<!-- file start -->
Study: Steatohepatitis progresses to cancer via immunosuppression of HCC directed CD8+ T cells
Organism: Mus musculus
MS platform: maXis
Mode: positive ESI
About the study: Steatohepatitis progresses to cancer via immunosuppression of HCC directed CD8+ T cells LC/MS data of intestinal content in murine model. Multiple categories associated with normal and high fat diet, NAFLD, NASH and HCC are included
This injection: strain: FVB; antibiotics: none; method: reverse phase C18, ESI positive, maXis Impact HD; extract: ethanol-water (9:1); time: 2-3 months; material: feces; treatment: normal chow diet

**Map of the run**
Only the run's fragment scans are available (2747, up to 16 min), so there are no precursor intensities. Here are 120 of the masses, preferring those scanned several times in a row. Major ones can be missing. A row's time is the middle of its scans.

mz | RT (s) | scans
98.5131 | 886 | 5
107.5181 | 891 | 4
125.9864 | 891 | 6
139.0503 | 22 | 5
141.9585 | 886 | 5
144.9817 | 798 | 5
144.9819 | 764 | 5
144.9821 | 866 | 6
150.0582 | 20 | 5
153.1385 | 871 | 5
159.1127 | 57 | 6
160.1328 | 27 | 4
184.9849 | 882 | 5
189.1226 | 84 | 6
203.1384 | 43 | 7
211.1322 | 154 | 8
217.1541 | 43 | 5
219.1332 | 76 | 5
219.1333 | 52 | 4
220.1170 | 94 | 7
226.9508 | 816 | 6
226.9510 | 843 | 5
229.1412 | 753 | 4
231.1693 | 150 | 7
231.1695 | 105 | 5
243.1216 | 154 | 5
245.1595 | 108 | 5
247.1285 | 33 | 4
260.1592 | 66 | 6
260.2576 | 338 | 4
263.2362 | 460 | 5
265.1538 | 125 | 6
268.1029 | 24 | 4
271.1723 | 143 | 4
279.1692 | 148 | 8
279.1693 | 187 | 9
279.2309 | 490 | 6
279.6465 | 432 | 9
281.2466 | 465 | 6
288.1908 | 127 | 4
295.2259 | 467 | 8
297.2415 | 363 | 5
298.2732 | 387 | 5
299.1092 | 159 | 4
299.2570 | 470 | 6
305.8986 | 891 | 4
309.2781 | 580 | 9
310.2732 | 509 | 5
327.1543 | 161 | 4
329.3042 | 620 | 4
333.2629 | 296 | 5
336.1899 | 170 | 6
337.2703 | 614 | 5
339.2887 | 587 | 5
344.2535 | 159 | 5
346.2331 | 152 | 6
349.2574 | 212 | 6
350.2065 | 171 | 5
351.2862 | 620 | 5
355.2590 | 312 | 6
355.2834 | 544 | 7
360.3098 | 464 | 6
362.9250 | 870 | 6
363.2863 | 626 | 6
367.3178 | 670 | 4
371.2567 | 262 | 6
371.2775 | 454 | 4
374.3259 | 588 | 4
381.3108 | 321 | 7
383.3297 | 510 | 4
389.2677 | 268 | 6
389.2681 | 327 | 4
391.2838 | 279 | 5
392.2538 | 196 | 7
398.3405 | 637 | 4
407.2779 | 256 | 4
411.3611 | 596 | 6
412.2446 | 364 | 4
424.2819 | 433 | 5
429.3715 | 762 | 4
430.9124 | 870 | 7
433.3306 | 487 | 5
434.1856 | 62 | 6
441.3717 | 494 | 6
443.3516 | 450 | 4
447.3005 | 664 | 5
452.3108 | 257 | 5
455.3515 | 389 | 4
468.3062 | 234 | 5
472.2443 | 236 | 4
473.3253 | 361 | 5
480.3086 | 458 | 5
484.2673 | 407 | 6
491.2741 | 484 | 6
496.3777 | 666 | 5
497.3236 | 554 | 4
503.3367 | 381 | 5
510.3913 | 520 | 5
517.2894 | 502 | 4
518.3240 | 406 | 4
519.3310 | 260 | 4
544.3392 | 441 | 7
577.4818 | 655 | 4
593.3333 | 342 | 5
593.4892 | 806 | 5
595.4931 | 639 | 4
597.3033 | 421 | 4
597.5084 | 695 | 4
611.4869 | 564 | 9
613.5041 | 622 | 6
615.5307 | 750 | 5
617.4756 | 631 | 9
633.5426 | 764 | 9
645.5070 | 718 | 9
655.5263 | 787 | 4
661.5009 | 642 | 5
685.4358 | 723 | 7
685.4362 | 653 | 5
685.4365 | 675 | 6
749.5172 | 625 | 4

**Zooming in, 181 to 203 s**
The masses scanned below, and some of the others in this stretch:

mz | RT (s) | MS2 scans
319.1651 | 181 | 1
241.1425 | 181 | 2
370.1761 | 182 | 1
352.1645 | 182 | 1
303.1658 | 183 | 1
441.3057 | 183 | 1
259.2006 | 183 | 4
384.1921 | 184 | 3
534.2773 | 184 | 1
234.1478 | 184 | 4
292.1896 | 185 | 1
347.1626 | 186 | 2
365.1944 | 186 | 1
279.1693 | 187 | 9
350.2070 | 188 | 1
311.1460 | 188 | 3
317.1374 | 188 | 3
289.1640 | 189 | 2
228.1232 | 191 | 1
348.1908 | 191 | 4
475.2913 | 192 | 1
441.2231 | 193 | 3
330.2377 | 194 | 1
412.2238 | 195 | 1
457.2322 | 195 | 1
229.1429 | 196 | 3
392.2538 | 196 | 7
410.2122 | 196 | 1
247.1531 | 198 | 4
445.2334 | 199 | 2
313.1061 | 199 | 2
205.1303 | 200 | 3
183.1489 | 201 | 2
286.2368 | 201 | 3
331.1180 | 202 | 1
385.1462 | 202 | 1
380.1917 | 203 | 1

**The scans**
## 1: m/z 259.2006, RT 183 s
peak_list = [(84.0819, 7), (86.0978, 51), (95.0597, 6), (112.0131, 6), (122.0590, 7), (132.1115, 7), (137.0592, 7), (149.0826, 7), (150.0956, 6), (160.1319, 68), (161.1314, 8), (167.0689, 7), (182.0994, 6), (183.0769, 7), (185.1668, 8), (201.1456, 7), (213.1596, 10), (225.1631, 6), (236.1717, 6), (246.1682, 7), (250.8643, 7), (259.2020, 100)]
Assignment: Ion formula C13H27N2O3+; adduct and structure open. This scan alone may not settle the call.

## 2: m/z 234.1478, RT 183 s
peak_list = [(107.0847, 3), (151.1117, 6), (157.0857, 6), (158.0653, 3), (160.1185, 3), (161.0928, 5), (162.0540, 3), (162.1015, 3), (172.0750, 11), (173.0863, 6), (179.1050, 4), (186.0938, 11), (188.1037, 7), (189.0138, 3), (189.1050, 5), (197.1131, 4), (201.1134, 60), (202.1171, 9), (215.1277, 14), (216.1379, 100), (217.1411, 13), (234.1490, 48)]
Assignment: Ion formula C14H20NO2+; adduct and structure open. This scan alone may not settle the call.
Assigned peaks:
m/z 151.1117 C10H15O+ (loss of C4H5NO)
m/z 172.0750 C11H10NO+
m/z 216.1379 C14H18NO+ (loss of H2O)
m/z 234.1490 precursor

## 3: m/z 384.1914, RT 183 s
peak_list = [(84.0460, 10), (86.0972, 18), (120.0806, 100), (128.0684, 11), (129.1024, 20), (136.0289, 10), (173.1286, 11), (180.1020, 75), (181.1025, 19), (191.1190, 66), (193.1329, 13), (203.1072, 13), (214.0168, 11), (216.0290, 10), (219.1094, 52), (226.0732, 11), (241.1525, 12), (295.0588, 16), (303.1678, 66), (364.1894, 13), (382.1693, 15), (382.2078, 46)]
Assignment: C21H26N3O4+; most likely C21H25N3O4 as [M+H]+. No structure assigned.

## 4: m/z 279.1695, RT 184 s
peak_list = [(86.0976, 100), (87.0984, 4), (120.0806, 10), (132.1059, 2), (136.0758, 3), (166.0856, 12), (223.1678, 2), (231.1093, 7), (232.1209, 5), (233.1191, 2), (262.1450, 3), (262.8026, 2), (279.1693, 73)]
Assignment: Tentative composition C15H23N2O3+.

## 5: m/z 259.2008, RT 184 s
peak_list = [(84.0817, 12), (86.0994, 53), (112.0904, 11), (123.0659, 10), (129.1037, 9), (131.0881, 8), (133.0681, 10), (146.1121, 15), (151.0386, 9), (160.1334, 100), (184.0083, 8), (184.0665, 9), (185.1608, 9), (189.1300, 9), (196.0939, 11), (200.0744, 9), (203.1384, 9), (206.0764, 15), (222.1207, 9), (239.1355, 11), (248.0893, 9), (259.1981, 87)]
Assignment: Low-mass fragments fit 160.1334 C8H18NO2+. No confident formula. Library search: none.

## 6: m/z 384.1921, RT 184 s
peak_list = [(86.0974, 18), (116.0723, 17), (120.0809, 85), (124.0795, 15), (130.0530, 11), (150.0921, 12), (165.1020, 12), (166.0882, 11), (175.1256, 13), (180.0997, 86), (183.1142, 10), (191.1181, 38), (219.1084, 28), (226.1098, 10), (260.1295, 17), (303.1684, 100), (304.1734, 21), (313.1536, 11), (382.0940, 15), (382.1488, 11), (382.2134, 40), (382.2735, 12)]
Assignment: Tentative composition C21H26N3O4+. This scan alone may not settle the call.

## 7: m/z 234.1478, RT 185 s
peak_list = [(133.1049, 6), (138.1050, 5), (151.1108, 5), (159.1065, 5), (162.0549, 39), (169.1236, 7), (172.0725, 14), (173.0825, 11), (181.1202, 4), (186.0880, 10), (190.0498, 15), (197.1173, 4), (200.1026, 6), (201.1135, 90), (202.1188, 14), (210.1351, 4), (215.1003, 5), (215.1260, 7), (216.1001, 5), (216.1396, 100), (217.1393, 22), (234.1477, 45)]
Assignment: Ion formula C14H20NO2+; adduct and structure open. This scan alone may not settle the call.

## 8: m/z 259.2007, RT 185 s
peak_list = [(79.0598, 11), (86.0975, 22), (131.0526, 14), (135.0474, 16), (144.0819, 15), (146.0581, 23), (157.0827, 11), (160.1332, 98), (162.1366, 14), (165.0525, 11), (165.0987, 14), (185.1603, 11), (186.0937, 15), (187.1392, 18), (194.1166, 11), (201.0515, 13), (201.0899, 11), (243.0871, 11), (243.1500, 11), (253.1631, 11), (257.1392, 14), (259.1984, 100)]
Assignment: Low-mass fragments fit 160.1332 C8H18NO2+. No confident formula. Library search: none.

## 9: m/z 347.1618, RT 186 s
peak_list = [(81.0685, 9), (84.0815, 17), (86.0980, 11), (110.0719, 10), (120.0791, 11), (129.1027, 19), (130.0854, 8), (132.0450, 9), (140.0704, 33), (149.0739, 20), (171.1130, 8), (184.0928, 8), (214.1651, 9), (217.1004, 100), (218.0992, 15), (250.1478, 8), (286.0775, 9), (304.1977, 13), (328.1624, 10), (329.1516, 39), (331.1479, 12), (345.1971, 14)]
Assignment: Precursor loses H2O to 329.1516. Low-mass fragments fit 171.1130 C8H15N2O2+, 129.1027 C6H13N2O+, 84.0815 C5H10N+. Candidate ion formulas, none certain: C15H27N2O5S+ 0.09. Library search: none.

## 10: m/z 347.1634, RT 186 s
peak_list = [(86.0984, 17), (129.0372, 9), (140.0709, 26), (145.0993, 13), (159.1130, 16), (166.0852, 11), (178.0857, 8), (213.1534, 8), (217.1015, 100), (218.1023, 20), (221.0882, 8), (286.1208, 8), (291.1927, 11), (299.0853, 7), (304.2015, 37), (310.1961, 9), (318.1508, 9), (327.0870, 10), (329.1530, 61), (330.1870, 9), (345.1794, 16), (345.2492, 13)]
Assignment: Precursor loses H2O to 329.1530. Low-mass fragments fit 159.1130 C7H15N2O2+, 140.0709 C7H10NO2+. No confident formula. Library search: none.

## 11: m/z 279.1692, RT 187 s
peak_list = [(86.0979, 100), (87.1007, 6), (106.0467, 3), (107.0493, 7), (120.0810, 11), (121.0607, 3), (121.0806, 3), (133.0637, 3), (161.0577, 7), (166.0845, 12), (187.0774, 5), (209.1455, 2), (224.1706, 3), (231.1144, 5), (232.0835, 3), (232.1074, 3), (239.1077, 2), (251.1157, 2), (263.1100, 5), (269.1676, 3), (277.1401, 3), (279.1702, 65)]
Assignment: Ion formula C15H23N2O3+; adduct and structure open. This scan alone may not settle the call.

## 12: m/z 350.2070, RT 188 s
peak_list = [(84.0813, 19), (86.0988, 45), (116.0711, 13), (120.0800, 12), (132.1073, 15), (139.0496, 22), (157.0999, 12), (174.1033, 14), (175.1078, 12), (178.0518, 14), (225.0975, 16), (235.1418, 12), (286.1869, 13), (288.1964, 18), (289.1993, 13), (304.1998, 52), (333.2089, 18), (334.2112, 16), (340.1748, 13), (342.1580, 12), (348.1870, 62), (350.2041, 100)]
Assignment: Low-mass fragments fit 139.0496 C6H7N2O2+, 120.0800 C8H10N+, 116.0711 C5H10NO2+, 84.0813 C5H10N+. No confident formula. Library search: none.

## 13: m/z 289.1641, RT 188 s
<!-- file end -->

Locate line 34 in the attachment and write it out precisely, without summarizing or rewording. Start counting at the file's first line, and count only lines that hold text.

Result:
231.1695 | 105 | 5